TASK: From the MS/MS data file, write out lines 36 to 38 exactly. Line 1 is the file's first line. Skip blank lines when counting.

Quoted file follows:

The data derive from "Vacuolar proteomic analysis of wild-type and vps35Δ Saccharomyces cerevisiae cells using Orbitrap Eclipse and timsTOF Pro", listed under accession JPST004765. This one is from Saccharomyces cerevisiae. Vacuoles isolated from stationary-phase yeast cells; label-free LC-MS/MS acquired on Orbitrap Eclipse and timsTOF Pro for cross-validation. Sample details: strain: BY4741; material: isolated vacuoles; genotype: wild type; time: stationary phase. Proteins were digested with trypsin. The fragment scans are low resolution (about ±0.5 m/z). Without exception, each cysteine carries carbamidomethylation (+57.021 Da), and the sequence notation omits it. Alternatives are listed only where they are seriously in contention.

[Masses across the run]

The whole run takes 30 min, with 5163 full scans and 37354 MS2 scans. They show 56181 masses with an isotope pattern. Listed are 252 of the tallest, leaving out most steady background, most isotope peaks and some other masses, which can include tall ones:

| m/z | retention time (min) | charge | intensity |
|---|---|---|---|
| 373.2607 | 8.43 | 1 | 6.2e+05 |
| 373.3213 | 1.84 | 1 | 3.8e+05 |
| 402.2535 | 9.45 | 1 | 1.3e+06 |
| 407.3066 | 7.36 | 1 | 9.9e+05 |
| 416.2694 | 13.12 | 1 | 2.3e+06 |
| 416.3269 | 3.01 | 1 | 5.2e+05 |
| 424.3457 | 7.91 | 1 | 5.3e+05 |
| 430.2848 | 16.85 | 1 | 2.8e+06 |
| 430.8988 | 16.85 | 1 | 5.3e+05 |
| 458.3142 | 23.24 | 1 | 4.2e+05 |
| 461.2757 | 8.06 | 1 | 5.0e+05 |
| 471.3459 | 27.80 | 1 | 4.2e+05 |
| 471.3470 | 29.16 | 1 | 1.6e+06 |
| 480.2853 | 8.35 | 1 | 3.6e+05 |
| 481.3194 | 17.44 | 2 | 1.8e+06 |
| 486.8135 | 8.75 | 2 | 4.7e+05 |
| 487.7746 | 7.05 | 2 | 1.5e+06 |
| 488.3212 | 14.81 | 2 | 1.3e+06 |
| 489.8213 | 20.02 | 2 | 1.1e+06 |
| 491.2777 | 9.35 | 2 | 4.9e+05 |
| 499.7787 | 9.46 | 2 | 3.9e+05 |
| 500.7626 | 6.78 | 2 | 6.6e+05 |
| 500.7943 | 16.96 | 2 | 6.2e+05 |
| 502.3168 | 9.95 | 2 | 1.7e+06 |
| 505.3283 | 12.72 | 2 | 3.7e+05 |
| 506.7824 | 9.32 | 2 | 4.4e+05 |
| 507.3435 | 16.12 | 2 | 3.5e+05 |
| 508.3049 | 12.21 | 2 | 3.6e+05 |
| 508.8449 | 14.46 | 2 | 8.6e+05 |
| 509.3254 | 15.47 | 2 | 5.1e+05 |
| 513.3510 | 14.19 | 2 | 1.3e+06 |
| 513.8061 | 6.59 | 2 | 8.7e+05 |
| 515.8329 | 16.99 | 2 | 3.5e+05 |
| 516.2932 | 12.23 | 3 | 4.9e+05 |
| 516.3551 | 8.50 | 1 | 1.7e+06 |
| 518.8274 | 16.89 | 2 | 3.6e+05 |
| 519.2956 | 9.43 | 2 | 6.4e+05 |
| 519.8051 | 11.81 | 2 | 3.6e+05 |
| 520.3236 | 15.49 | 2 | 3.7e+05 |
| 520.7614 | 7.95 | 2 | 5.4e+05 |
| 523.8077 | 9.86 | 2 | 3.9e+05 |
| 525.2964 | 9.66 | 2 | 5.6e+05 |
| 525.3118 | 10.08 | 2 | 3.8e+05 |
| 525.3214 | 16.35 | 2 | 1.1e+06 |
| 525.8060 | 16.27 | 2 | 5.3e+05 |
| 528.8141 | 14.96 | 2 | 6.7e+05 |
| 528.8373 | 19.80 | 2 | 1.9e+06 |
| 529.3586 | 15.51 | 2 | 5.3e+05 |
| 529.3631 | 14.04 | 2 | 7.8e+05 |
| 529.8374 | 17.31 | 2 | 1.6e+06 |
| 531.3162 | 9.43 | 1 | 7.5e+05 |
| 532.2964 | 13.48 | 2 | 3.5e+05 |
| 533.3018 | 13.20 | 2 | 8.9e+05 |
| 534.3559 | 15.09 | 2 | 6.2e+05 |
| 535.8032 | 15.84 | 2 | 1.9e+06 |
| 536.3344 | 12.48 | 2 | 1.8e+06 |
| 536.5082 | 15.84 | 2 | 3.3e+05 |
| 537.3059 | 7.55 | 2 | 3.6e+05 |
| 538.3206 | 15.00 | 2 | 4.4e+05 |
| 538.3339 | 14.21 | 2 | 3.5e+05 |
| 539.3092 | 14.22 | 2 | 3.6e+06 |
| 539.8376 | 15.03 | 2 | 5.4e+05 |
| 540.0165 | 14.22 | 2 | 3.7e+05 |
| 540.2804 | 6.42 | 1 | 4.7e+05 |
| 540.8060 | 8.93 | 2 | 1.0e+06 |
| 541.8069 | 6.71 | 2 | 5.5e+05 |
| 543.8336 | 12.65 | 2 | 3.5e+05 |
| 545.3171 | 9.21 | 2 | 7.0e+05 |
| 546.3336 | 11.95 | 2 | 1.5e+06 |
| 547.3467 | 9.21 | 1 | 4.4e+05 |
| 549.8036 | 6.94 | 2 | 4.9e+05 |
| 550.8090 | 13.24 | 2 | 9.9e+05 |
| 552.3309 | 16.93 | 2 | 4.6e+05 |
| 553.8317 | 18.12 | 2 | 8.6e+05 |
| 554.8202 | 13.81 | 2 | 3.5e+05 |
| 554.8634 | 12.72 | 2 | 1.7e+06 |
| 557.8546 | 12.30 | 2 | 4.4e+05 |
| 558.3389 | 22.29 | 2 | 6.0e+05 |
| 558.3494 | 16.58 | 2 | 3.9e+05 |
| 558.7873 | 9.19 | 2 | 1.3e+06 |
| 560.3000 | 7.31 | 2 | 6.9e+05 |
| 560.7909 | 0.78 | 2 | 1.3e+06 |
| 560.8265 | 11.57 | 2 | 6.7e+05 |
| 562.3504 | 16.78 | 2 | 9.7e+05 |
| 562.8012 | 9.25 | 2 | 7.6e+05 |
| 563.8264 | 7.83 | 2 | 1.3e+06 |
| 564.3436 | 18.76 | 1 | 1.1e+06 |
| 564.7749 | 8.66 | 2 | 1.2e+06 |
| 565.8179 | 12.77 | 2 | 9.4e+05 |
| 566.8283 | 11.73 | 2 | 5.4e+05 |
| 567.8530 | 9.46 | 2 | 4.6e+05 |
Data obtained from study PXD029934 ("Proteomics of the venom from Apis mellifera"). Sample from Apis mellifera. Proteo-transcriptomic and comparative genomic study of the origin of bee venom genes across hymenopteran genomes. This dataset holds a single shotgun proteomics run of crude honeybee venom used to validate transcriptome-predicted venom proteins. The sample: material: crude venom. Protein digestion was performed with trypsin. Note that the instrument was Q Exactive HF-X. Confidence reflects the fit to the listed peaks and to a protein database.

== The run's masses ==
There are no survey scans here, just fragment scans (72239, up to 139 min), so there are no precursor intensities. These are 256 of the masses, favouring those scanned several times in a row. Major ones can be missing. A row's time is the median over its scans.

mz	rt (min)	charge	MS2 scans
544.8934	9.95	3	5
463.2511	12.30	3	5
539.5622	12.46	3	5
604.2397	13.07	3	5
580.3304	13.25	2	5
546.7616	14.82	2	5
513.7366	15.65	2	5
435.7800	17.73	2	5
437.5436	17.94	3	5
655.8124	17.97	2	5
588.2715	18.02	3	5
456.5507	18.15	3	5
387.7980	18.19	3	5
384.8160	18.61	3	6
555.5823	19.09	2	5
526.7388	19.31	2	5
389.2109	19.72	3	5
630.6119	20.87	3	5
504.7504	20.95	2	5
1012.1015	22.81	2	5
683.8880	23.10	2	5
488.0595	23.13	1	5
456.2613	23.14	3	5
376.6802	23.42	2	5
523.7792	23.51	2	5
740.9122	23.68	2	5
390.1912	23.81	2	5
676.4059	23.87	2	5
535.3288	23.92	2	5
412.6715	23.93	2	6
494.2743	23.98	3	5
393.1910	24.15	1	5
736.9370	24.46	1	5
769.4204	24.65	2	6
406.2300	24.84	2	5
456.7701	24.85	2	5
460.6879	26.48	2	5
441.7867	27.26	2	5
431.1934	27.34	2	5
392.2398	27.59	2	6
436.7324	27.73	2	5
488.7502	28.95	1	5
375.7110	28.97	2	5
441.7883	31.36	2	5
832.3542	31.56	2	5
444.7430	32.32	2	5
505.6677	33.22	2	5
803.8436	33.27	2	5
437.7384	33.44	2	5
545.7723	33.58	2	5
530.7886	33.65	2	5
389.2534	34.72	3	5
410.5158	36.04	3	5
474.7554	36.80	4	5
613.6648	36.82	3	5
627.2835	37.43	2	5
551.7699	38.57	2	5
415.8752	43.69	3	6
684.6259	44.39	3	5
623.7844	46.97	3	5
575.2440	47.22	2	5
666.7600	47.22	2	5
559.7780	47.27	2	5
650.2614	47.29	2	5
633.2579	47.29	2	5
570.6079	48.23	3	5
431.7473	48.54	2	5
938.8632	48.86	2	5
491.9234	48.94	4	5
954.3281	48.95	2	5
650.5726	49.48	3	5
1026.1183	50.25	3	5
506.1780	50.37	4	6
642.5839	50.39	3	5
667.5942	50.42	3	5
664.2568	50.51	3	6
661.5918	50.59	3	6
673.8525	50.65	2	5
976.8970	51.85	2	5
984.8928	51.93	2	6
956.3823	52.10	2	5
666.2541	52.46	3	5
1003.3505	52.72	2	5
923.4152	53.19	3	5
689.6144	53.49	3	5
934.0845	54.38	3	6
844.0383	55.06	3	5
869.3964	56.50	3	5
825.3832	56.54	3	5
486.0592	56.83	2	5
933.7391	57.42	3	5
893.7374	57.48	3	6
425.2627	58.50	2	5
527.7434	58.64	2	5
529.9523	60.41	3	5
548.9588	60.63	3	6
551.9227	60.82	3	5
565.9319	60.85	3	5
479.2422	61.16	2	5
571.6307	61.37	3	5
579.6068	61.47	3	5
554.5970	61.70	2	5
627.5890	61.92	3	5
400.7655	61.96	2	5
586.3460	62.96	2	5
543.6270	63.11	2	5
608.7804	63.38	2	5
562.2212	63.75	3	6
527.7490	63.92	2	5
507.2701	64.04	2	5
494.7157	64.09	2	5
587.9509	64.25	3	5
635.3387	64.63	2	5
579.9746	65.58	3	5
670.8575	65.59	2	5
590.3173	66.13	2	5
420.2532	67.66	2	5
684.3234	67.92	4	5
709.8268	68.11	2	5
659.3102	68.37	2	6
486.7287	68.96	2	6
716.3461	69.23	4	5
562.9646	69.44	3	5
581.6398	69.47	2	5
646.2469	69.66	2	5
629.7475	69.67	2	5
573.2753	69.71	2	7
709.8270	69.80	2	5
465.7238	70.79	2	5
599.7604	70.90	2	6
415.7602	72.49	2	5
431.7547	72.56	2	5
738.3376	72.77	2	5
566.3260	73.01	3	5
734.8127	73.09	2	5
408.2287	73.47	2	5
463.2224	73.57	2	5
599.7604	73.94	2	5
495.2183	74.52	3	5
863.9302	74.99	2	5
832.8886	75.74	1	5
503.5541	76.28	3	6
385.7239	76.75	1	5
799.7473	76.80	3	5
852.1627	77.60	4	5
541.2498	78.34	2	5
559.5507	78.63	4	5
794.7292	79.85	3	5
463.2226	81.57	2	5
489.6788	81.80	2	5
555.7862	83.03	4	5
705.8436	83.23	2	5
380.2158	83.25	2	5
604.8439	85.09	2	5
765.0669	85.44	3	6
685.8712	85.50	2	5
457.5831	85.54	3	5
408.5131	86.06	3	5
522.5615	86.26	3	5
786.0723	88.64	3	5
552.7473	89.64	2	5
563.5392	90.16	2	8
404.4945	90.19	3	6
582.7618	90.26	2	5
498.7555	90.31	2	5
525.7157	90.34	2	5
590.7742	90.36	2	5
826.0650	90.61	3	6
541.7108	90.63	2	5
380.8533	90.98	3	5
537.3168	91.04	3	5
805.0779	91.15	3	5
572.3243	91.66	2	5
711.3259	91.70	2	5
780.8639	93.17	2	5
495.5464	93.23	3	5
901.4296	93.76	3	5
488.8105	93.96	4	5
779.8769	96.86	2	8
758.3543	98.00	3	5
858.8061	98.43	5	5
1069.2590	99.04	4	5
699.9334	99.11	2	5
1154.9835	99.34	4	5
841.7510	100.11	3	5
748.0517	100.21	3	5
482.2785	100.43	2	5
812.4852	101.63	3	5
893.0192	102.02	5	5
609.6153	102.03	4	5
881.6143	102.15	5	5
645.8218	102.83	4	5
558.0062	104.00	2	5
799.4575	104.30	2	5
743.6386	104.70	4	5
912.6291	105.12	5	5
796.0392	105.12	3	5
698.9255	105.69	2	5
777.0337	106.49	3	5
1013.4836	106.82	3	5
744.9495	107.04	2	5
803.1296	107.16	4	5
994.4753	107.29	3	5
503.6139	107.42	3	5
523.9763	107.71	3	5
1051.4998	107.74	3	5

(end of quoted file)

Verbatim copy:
| 513.3510 | 14.19 | 2 | 1.3e+06 |
| 513.8061 | 6.59 | 2 | 8.7e+05 |
| 515.8329 | 16.99 | 2 | 3.5e+05 |